Friday, June 12, 2009

Number 539

Powell's Bad Bad Girls

Last Friday I showed you the original art from two stories by Bob Powell of good girls who are tempted into being bad. Here are two stories about girls who are just bad. Witches. And I don't mean that euphemistically.

"Cavern of the Doomed," from Tomb Of Terror #3, 1952, is a tale of a witch who gets her comeuppance. If I'd seen this story and its vision of Hell when I was a kid it might have straightened me out.

"The Spell of the Black Gloves" is a tale that shows us that genes mean a lot. With her ancestor a witch, impoverished Abegail has no choice but revenge and evil. It's from, appropriately enough, Witches Tales #5, 1951.

Both of these stories are courtesy of Heritage Auctions, where I ::evil cackle:: swiped 'em.


Chuck Wells said...

Ooh, ooh, these are alot of fun and don't sweat it, Pappy.

These are the best kinda swipes to make.

Tamfos said...

More of my beloved Powell, and even a couple of "caption panels" (sorry, it's an obsession with me)! I could go on for hours about Powell's drawing and storytelling chops, about his sexy, sultry women, but I won't. Just wanted to mention some of the writing. When you read lines like "Softer than the hair of a ghost" and "The sun should have been black this morning," it makes you wonder a bit about the frustrated poet who was trying to "eek" (sic) out a living writing comics.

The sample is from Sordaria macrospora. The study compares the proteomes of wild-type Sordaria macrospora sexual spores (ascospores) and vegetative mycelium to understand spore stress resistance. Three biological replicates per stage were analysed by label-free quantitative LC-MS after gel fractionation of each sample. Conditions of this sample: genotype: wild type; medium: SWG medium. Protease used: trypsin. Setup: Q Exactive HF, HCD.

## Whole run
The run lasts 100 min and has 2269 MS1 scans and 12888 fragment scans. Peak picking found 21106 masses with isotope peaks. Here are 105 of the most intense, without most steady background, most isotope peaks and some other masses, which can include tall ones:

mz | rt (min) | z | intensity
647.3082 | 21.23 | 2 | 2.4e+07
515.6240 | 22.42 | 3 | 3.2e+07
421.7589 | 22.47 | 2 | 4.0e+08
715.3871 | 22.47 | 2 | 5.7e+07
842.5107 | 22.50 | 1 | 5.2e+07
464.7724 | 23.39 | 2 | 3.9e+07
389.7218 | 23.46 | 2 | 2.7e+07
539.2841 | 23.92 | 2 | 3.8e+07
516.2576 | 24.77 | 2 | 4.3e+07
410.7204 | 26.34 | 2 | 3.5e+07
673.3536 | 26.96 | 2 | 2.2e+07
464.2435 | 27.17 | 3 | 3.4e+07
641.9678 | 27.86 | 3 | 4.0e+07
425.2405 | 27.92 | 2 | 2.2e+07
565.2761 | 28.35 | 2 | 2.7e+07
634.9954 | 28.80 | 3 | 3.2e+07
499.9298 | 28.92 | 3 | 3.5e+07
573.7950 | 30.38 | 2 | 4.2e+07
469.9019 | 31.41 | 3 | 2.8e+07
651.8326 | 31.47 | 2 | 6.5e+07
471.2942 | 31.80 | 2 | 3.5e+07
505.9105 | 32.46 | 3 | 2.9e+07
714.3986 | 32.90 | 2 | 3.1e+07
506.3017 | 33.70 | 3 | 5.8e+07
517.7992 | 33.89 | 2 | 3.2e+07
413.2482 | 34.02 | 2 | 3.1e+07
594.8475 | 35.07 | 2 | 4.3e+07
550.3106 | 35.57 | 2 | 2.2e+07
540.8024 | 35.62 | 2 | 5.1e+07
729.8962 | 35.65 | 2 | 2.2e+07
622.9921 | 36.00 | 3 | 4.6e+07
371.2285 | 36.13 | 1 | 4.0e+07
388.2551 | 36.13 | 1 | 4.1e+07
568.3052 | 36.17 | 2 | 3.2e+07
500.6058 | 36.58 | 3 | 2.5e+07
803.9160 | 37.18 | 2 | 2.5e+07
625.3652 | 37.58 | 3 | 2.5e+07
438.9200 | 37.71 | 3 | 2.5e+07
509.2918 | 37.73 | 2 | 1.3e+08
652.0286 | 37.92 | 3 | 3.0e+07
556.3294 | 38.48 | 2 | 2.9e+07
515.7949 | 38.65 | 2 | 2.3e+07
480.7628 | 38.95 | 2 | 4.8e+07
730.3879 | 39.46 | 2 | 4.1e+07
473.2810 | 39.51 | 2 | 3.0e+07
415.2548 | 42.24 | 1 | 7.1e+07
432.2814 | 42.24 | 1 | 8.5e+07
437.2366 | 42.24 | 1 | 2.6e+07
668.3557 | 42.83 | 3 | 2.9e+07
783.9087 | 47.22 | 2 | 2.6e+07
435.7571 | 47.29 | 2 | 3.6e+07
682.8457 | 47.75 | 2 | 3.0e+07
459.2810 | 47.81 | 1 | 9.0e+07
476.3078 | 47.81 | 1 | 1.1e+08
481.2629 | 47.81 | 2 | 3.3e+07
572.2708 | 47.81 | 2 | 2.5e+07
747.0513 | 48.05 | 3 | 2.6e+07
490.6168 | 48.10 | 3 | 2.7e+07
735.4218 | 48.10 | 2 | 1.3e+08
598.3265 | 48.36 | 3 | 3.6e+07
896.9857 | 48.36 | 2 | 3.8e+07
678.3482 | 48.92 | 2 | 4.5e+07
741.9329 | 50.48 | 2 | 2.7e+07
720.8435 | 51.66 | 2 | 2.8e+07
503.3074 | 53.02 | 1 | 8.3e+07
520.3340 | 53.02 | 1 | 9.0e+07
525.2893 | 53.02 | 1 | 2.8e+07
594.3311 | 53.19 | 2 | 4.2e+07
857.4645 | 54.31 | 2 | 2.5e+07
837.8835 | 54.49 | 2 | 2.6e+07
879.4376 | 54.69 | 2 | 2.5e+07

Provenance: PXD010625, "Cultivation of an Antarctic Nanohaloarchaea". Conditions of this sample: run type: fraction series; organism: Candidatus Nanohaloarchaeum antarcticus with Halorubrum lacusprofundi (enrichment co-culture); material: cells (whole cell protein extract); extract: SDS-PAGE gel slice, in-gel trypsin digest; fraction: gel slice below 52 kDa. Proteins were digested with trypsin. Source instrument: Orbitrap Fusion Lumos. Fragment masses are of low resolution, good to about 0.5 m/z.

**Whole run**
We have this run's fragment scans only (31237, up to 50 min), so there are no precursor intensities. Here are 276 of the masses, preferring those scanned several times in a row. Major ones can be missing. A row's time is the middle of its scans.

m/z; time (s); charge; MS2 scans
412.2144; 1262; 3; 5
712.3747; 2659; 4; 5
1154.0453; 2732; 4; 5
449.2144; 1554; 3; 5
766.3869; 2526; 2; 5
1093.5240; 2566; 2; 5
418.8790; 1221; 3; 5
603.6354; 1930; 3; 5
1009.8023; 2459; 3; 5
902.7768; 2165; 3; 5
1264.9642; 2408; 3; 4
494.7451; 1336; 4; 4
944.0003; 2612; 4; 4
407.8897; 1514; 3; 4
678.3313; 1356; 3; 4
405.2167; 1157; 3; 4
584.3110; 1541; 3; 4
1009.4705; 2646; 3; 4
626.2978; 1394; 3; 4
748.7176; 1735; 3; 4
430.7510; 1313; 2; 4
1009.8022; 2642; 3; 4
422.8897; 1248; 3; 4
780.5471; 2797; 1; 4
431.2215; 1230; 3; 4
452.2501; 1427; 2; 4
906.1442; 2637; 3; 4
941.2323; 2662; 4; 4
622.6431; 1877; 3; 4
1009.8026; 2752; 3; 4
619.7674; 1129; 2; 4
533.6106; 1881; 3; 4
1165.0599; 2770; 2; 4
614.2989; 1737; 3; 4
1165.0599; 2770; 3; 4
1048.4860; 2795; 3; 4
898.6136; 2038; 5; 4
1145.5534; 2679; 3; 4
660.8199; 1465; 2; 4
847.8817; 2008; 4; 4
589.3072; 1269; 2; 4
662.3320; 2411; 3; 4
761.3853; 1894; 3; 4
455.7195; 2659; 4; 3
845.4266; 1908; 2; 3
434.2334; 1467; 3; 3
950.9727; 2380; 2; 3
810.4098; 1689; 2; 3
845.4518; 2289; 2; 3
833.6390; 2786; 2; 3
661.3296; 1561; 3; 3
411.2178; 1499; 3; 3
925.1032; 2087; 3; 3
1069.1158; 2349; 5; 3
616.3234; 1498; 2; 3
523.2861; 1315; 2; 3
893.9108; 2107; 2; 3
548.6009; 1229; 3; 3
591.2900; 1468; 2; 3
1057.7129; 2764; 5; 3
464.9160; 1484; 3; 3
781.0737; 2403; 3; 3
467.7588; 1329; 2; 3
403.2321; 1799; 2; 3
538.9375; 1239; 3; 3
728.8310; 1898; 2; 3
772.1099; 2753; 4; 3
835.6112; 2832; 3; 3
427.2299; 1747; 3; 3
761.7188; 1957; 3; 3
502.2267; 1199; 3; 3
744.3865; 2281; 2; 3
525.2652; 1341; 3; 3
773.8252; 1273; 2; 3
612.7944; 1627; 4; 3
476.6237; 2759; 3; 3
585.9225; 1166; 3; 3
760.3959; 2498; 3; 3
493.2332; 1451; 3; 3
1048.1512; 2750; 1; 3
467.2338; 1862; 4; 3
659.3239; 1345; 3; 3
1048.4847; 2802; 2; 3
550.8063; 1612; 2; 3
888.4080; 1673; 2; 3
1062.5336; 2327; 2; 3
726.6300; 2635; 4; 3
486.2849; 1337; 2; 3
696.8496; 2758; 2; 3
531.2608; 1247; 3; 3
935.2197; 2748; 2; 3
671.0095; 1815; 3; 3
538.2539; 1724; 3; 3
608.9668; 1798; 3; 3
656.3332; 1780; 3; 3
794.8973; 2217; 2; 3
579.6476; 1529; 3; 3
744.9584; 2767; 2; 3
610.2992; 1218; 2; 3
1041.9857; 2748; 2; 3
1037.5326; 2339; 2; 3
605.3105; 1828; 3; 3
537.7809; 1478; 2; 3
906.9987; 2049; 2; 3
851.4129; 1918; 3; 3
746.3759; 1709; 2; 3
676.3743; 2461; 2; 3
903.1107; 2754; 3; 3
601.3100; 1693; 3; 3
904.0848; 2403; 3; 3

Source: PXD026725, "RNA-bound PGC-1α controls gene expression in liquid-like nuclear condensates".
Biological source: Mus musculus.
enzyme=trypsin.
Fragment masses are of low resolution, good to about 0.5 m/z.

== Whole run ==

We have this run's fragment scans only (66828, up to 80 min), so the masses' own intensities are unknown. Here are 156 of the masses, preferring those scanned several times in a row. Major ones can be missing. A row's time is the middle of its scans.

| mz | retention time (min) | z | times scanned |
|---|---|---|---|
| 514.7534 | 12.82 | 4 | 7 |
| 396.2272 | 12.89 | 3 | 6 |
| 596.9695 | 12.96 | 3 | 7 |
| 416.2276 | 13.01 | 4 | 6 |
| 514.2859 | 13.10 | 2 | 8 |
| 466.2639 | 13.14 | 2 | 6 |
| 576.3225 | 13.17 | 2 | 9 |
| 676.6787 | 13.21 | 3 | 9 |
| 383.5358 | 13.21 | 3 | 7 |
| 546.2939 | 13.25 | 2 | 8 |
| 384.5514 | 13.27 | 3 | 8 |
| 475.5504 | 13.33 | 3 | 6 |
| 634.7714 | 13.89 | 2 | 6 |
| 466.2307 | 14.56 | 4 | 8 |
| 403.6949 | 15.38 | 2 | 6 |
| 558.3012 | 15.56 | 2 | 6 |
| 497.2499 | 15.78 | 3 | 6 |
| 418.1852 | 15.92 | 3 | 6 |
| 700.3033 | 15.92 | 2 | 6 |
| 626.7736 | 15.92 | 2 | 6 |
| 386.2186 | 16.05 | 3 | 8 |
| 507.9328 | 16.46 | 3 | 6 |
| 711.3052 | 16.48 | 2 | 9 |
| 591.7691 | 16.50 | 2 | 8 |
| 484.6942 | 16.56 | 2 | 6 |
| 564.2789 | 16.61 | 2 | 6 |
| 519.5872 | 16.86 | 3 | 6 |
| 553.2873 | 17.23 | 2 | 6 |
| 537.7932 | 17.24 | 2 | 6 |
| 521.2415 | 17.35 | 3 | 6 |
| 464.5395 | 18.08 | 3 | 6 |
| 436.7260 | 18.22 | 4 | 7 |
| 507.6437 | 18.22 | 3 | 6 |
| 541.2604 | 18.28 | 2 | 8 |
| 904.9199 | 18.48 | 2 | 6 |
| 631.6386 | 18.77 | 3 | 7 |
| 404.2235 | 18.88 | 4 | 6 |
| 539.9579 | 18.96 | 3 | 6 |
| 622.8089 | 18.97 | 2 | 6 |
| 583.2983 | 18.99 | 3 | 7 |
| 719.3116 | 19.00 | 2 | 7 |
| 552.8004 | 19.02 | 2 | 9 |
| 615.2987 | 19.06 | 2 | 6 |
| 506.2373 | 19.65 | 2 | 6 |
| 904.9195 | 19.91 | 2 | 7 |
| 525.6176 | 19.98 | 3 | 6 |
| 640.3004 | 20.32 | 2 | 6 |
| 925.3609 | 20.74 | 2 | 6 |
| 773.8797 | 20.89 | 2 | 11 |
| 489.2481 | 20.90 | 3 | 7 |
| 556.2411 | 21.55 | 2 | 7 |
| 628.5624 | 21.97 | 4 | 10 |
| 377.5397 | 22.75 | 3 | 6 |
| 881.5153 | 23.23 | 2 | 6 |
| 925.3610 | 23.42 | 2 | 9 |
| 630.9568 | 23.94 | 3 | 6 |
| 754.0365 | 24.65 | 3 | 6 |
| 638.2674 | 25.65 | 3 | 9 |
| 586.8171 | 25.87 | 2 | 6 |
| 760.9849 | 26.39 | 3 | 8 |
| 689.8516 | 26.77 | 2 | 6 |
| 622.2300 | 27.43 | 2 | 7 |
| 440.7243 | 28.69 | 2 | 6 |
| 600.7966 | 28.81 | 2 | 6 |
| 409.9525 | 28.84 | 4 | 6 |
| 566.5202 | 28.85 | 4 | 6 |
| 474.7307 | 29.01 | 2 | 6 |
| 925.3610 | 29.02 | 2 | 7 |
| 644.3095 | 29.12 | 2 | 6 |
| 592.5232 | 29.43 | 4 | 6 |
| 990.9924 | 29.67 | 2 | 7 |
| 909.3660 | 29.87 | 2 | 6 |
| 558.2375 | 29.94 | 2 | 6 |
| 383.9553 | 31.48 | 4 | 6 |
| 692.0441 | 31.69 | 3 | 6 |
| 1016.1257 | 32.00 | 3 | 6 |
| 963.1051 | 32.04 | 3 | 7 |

Pappy said...

Tamfos, what I'm starting to find as I delve more and more into the history of comics is how many well-known writers from other fields provided scripts. Mickey Spillane, Patricia Highsmith, Manly Wade Wellman, Edmond Hamilton are some that come to mind, but I'm sure there were many more. They did it because comics were in constant need of material and they could pick up a paycheck, but also because they could do it anonymously.

Nowadays writers are big stars in comics but in those day no one thought much about it except for the editors who needed pages to hand to the artists.

A lot of research has gone into artists and their styles but trying to track writers is much tougher. You might be the first person to ever bring up the subject in this blog, and I like your description of the anonymous Harvey writer as a frustrated poet. You can imagine a guy sitting around Greenwich Village coffee houses and then telling his fellow poets, "Gotta get home. I need an 8-pager for Chamber of Chills by morning."